Wind farm developers have revealed that they are on track to submit their planning application to build up to nine turbines at Belford Burn before the end of the year.
EnergieKontor say the 100m tall structures at Sionside Farm would produce enough green electricity each year to power more than 11,000 homes in the wider Berwick area.
The firm has submitted a scoping study to Northumberland County Council and is awaiting the outcome of that before drawing up a firm design for the scheme.
Project manager Michael Briggs, speaking at Belford Parish Council’s meeting, said: “The scoping study has been with the council for a couple of months now and once we get that back we will be able to instruct our design consultants appropriately and, depending on how that goes, it’s likely the application will be made by the end of the year.”
However, wind farm protesters voiced frustration that they had learnt little more despite being four months down the line since the proposal was announced.
Chris Craddock, of Middleton Burn Action Group, said: “It’s high time they came up with some facts so we can open up a dialogue with them. Once again they have come up with very little of substance.”
It did emerge, however, that EnergieKontor will not site the turbines, if approved, within 800m of any residential property.
Mr Briggs reaffirmed a commitment to providing a community fund of £67,500 per year, or £1.5m over the 25-year lifespan of the wind farm, which could be used on environmental, social, economic or educational improvements.
Councillor Brenda Stanton raised concerns about the potential difficulties of access to the site through the village during the construction phase. Several residents also expressed fears about potential damage to their homes and roads if the turbines are brought in from the A1, uphill past the quarry and down past the market square where they would take the tight right turn on to West Street.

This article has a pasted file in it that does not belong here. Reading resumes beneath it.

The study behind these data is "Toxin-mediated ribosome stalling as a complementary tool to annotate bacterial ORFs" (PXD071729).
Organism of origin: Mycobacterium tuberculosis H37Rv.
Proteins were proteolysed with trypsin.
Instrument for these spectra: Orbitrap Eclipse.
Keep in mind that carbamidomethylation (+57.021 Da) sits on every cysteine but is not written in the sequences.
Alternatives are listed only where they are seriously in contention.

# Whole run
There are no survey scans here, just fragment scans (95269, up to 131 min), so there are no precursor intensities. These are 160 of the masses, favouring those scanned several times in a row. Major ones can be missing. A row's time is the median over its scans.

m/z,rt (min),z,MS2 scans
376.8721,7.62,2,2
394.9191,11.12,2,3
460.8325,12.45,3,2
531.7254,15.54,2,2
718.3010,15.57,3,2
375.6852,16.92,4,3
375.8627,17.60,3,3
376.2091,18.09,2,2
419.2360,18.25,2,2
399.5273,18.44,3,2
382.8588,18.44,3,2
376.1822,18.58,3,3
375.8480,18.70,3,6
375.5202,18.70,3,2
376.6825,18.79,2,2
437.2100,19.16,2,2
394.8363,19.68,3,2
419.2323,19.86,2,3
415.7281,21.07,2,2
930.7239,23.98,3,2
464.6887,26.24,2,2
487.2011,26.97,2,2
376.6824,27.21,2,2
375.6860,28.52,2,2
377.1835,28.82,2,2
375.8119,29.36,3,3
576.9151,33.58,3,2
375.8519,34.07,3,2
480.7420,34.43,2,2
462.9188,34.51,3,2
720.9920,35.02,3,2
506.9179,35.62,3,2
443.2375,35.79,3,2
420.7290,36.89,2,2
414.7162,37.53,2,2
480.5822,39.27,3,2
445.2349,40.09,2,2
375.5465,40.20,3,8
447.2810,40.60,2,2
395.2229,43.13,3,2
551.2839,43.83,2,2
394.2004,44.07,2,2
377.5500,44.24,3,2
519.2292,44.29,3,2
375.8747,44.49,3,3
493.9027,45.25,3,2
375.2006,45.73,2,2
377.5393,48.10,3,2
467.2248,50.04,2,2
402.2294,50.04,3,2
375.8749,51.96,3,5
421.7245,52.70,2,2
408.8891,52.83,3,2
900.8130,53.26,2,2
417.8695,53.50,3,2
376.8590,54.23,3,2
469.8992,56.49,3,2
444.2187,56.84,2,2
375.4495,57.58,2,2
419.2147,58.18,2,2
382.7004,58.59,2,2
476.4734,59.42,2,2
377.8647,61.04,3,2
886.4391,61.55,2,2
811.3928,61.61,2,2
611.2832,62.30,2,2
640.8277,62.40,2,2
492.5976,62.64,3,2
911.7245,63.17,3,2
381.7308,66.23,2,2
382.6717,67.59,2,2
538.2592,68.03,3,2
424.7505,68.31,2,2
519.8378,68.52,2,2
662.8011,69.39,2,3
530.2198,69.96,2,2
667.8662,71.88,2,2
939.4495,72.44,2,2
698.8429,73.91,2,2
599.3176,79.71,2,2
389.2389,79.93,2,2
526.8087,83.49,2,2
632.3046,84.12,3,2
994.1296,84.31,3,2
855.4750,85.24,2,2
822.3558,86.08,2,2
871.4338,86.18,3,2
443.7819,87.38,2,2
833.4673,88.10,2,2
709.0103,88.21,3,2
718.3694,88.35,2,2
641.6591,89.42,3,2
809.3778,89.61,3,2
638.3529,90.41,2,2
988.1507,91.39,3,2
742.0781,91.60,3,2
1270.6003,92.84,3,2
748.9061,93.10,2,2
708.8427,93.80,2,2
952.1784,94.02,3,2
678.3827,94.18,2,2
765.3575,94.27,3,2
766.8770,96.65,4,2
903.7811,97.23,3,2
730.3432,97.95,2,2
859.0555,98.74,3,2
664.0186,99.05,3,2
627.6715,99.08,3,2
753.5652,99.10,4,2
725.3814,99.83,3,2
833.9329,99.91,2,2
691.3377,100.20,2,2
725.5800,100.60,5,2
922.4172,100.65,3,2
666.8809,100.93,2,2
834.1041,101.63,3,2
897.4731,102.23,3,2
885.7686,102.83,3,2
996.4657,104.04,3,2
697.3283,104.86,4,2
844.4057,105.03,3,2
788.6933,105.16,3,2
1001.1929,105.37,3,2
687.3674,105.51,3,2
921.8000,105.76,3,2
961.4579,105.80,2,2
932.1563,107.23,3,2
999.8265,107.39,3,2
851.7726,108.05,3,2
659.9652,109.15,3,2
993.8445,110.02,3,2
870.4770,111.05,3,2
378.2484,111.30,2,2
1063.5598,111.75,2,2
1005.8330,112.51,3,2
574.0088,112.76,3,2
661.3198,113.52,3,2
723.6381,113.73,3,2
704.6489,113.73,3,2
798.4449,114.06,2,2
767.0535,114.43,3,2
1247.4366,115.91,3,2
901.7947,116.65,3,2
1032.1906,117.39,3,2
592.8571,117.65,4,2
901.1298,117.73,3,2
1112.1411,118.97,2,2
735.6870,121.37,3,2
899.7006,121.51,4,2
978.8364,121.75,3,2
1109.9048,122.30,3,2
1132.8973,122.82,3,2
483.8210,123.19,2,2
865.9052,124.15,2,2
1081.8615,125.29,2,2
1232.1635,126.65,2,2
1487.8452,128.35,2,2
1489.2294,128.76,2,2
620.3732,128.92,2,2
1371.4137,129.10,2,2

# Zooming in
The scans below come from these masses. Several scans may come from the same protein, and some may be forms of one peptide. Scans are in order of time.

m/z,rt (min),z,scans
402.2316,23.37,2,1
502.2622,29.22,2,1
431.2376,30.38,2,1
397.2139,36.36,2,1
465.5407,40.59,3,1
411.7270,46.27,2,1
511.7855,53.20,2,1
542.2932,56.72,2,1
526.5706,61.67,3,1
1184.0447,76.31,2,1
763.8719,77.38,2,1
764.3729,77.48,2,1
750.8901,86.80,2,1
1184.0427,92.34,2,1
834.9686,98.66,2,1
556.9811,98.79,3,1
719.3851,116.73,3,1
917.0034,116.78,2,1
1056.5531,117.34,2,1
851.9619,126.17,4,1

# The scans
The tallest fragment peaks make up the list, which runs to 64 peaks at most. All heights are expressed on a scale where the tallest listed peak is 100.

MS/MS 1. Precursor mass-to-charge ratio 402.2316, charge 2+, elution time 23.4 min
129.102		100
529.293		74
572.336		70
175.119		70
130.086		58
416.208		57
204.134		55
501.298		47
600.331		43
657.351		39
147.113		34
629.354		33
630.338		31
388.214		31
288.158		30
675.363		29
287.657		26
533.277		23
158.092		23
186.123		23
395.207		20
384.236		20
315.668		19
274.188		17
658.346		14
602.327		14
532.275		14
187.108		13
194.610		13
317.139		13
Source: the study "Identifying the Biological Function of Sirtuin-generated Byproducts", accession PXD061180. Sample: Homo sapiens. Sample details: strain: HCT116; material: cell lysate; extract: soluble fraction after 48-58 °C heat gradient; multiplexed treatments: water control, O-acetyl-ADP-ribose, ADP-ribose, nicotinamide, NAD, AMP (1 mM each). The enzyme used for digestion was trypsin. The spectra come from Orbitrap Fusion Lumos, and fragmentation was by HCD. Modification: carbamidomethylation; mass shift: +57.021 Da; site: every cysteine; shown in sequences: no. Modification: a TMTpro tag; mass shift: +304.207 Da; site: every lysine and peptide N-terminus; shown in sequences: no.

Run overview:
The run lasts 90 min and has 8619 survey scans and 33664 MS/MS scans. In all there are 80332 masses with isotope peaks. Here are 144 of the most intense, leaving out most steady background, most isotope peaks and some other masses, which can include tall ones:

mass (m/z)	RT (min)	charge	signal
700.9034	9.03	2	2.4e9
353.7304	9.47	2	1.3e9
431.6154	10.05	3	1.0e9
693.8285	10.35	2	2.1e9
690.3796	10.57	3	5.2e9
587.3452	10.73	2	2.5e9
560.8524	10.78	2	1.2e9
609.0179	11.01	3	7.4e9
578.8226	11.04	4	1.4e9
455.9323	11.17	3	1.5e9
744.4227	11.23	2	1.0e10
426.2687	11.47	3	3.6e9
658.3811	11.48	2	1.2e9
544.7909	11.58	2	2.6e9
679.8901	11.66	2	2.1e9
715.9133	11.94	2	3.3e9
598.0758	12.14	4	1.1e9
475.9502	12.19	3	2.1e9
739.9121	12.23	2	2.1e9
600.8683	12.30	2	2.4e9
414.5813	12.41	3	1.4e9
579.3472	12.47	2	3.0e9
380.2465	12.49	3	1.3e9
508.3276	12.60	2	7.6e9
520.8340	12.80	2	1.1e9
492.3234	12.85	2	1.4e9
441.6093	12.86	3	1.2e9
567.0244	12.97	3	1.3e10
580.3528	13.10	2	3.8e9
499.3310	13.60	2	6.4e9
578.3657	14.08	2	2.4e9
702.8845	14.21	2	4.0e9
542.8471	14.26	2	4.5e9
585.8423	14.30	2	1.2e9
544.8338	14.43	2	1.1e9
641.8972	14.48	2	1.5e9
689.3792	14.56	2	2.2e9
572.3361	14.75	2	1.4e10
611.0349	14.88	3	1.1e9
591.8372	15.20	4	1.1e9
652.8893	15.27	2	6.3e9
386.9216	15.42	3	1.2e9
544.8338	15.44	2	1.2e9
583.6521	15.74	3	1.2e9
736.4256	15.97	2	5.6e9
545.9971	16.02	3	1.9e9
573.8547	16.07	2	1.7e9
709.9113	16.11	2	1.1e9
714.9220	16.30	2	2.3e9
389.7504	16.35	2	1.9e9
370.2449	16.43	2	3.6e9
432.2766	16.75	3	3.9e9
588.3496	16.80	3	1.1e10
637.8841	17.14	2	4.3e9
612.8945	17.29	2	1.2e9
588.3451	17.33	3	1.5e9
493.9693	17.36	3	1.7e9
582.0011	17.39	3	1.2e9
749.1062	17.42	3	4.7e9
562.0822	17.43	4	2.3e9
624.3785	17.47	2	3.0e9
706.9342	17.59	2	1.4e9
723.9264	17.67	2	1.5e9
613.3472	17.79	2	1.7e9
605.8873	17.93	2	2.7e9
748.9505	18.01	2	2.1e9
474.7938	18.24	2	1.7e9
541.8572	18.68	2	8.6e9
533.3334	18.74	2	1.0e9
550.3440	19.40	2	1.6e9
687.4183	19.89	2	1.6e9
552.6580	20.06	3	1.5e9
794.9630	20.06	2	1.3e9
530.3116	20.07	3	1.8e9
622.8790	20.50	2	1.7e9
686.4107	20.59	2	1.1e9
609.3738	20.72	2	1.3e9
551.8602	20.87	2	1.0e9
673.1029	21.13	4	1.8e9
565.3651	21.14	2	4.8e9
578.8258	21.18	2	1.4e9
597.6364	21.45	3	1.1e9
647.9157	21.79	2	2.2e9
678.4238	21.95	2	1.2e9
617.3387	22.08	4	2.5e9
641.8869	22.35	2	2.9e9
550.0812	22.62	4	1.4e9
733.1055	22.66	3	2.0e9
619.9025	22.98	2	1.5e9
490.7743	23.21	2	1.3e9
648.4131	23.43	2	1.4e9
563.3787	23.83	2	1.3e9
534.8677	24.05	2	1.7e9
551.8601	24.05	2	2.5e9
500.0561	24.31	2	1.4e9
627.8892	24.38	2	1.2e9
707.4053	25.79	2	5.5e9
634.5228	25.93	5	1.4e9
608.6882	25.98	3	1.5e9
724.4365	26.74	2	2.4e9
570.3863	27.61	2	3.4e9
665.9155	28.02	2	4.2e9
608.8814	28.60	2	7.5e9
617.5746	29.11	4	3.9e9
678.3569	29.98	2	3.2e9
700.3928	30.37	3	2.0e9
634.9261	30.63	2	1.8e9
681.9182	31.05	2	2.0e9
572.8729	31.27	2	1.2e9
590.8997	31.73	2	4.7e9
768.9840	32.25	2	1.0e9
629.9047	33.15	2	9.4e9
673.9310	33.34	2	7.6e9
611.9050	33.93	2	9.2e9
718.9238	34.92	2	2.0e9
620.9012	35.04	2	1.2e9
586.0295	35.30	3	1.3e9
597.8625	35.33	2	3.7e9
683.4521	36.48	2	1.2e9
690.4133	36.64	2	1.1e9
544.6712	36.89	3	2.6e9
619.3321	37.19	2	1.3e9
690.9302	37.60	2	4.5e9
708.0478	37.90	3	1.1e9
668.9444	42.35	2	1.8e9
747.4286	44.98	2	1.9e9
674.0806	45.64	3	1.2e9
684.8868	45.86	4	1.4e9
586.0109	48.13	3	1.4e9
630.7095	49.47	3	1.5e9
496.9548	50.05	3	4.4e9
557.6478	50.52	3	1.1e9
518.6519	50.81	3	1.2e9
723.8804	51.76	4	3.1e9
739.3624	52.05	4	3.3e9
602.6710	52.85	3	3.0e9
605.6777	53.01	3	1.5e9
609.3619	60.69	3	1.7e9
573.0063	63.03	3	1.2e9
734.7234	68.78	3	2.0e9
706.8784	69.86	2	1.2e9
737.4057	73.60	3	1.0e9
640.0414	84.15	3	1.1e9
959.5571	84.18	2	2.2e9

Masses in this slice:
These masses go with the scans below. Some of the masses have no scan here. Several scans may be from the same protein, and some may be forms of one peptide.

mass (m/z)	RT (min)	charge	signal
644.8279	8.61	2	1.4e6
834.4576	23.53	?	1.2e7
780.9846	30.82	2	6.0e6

Coun Stanton said: “There has been a lot of concern, particularly given the recent incidents where a turbine went off the road at Otterburn and could not get round the corner at Lowick.”
Mr Briggs said: “We have no fixed route in mind and have identified another route but we are currently looking at a route through Belford to see if it would be feasible and if there is room at junctions and carriageway widths to get the turbine parts through. The work we have done so far indicates it is possible.”
Concerns were also raised about the potential impact on tourism, particularly in the Kyloe hills.
The developers indicated they would put the cabling underground onsite and there would be further discussions on how it would be connected to the sub-station at Paxton. There would be no pylons but poles and wires is an option.
Coun Geoff O’Connell querried whether there is the grid capacity for both Belford Burn and the neighbouring plan for 16 turbines at Middleton Burn, Swinhoe Farm.